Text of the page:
THE EFL season has to be wrapped up by the end of July, chairman Rick Parry has told the government.

Parry was giving evidence to the Digital, Culture, Media and Sport committee on Tuesday about the impact of the coronavirus pandemic on sport.

The EFL had previously suggested the remaining fixtures could be played within a 56-day period.

But with Parry saying issues around player contracts meant July 31 was the ultimate deadline, the eight-week period needed to fit in the fixtures would have to start in the first weekend in June.

The latest advice to clubs is they cannot start training until at least May 16, but any lifting on that restriction is reliant on the government relaxing the lockdown.

Parry said: "Our end date, realistically, is July 31, because of the situation with players' contracts. We can't go beyond July.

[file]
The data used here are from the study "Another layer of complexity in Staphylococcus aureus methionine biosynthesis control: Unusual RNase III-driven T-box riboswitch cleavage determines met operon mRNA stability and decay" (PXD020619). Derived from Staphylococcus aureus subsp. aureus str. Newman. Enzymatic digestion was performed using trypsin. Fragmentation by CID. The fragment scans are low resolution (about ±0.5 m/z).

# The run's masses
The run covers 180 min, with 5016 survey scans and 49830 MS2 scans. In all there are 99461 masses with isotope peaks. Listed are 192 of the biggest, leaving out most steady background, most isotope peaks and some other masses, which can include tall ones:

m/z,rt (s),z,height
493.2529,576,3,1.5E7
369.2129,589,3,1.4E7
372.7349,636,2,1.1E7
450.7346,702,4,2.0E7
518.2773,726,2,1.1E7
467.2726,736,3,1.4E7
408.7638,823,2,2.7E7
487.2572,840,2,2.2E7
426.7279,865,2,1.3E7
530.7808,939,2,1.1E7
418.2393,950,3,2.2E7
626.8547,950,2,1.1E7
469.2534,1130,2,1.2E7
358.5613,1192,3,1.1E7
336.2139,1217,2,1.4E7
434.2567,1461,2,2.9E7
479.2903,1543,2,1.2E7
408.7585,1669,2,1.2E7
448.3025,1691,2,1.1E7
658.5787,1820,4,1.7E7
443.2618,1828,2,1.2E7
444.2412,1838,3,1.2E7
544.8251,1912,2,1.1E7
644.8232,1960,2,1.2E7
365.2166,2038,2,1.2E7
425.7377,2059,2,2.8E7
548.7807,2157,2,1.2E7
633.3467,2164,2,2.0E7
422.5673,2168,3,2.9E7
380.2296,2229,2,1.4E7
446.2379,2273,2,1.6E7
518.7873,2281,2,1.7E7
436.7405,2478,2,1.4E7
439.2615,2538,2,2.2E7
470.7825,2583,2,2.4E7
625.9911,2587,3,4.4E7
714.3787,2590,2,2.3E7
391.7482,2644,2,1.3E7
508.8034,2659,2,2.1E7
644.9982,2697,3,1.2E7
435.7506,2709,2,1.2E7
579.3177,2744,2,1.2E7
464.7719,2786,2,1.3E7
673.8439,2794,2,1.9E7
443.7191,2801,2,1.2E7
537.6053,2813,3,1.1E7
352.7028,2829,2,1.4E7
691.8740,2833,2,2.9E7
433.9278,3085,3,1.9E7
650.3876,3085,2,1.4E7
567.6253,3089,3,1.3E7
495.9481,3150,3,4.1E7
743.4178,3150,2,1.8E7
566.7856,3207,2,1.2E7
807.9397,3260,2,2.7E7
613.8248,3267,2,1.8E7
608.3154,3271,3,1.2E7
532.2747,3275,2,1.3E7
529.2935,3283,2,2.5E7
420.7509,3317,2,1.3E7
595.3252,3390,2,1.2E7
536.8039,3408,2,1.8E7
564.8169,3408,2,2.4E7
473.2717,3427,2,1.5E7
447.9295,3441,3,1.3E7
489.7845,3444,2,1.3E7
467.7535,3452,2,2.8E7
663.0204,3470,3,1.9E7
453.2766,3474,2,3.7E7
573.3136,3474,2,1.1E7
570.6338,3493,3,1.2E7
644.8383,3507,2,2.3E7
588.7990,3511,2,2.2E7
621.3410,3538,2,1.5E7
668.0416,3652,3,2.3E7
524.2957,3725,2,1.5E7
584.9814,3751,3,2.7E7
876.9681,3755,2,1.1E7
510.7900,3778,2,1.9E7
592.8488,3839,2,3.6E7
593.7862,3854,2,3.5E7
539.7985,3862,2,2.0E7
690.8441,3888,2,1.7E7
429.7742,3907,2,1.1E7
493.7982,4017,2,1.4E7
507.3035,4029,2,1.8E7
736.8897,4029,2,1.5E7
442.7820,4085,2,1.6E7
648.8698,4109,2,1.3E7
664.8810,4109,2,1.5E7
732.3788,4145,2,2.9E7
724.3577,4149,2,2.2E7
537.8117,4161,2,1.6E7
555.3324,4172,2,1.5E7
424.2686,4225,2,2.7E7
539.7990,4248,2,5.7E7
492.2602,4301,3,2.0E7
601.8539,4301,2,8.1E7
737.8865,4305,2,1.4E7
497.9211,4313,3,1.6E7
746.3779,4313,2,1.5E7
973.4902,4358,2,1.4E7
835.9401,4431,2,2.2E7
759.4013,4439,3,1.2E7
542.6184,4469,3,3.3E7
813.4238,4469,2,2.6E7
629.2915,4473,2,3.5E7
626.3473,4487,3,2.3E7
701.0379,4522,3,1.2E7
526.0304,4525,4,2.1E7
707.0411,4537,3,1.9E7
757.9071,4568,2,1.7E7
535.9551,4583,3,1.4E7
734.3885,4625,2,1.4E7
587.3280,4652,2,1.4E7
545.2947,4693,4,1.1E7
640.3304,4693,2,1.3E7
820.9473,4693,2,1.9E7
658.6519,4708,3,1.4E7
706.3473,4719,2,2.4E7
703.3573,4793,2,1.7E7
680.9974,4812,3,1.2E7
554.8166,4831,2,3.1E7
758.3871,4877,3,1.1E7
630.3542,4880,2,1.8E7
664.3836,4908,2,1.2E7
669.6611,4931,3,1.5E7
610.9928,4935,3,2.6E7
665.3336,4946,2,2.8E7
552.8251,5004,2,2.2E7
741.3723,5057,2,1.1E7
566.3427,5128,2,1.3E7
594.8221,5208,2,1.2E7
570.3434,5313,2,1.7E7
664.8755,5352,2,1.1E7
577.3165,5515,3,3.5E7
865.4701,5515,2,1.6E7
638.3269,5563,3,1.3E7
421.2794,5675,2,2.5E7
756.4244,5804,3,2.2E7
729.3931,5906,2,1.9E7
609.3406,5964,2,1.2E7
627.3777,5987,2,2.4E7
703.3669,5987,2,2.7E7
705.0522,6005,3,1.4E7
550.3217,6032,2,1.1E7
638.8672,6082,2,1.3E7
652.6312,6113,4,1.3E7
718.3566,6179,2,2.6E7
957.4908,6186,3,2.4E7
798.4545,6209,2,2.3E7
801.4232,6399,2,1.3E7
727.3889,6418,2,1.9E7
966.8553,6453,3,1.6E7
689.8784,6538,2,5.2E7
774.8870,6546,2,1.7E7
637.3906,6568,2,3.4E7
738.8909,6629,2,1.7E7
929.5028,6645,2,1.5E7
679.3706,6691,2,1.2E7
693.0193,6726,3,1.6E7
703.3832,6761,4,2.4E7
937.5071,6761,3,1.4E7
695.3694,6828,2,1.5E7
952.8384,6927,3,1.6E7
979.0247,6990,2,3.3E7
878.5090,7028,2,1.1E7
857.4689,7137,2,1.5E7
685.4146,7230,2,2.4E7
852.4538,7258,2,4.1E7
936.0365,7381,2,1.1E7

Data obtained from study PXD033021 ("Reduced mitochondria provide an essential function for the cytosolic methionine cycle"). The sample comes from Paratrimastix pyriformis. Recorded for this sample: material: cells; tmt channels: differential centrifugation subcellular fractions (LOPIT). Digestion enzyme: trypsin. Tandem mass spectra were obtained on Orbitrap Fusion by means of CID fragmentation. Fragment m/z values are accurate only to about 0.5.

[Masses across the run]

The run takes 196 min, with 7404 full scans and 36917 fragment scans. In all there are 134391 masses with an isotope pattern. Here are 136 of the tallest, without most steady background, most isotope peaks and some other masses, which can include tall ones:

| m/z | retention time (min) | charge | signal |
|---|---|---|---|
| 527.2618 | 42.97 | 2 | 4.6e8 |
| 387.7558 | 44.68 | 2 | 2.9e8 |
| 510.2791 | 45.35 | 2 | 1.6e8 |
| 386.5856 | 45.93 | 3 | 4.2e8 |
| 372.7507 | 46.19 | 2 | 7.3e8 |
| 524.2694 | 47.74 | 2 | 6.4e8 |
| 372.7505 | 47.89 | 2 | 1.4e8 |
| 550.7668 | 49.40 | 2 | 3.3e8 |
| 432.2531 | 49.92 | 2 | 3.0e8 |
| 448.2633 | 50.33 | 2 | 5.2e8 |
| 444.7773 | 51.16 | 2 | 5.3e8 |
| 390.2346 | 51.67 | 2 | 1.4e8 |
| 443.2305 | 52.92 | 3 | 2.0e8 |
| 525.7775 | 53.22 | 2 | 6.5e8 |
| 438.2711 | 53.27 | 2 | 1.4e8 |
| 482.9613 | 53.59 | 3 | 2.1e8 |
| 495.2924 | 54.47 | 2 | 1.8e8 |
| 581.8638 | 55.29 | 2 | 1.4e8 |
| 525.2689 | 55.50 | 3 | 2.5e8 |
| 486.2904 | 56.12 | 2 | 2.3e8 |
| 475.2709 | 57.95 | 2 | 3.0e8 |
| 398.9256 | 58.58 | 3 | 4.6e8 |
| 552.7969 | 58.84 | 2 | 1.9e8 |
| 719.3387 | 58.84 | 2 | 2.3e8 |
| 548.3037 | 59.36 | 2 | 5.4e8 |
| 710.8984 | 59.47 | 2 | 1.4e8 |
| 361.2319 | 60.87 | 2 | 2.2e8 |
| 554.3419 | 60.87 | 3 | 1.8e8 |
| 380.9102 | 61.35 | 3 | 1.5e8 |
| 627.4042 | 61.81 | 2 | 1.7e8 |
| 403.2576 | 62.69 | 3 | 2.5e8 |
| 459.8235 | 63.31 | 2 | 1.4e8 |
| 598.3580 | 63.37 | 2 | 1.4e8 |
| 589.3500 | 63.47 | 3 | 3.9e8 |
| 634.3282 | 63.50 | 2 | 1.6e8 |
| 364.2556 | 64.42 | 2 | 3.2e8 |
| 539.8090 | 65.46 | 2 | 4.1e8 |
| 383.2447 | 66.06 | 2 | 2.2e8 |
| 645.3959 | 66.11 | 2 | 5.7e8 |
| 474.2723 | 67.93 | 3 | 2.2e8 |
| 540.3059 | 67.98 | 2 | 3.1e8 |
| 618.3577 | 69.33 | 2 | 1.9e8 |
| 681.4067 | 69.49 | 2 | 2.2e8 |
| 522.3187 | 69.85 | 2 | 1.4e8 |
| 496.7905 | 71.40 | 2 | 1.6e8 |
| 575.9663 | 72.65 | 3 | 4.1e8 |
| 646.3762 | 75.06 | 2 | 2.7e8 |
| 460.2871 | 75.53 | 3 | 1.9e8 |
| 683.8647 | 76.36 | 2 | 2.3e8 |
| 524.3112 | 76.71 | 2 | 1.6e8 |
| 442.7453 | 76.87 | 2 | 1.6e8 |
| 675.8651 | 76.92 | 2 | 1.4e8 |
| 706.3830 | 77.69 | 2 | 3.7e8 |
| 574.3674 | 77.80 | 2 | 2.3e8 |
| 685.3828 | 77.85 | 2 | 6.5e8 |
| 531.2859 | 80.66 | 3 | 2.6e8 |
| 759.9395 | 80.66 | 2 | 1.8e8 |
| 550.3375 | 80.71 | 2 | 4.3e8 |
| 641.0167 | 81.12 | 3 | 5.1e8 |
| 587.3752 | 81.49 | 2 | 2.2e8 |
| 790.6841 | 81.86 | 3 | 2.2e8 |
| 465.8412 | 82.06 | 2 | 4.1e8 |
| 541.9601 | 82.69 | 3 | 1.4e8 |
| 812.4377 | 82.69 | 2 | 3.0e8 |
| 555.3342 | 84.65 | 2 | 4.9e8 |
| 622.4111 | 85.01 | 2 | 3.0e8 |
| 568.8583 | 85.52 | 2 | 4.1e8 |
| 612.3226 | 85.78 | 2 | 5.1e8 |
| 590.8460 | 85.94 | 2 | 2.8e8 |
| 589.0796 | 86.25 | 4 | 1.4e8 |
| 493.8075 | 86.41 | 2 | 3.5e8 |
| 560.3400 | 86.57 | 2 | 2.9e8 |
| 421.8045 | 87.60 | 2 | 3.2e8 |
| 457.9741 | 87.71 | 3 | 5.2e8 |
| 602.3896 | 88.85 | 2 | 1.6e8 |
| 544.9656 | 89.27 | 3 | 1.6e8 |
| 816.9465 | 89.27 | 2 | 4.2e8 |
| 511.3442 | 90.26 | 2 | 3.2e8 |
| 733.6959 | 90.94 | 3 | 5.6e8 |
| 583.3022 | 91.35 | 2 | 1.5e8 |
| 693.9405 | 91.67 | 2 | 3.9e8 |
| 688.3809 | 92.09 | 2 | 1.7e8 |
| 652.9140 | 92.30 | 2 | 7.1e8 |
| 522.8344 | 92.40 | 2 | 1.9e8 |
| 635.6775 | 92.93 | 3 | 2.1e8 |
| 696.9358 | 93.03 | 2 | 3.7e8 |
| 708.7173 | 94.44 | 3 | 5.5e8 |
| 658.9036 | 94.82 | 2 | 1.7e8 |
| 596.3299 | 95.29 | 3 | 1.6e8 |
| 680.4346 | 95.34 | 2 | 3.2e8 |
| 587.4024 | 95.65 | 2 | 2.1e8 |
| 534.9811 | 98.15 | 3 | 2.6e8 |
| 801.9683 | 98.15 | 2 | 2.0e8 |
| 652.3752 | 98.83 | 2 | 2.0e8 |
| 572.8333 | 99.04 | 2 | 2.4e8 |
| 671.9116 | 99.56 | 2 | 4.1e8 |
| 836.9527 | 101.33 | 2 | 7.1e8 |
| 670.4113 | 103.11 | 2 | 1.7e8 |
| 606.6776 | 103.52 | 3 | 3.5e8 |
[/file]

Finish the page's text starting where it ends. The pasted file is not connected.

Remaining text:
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"Players have been furloughed, staff have been furloughed, to expect our smaller clubs to come in and train now, to forego the furlough, only to find out in a month's time they can't play would be a complete mess.

"We need to be making decisions in days, so what we need is guidance for a return to play and we need that very, very quickly."

Asked in a worst-case scenario how many clubs might go out of business, Parry said: "That's a difficult one to answer.

"We would like to emerge stronger and leaner, with a proper reset post-Covid. We are heading for a financial hole of £200m by the end of September.

"Clubs are stacking up creditors and there are a great deal of uncertainties."

When asked whether it would be worth the risk to return, Parry said: "That is the absolutely key question we need to address in the coming days.

"The component we need is what do we need to do in order to comply with Government guidelines, what are those Government guidelines going to be, what are the costs of testing programmes and additional hygiene requirements.

"Then the decision has got to be taken on whether it is worth it, is it feasible?"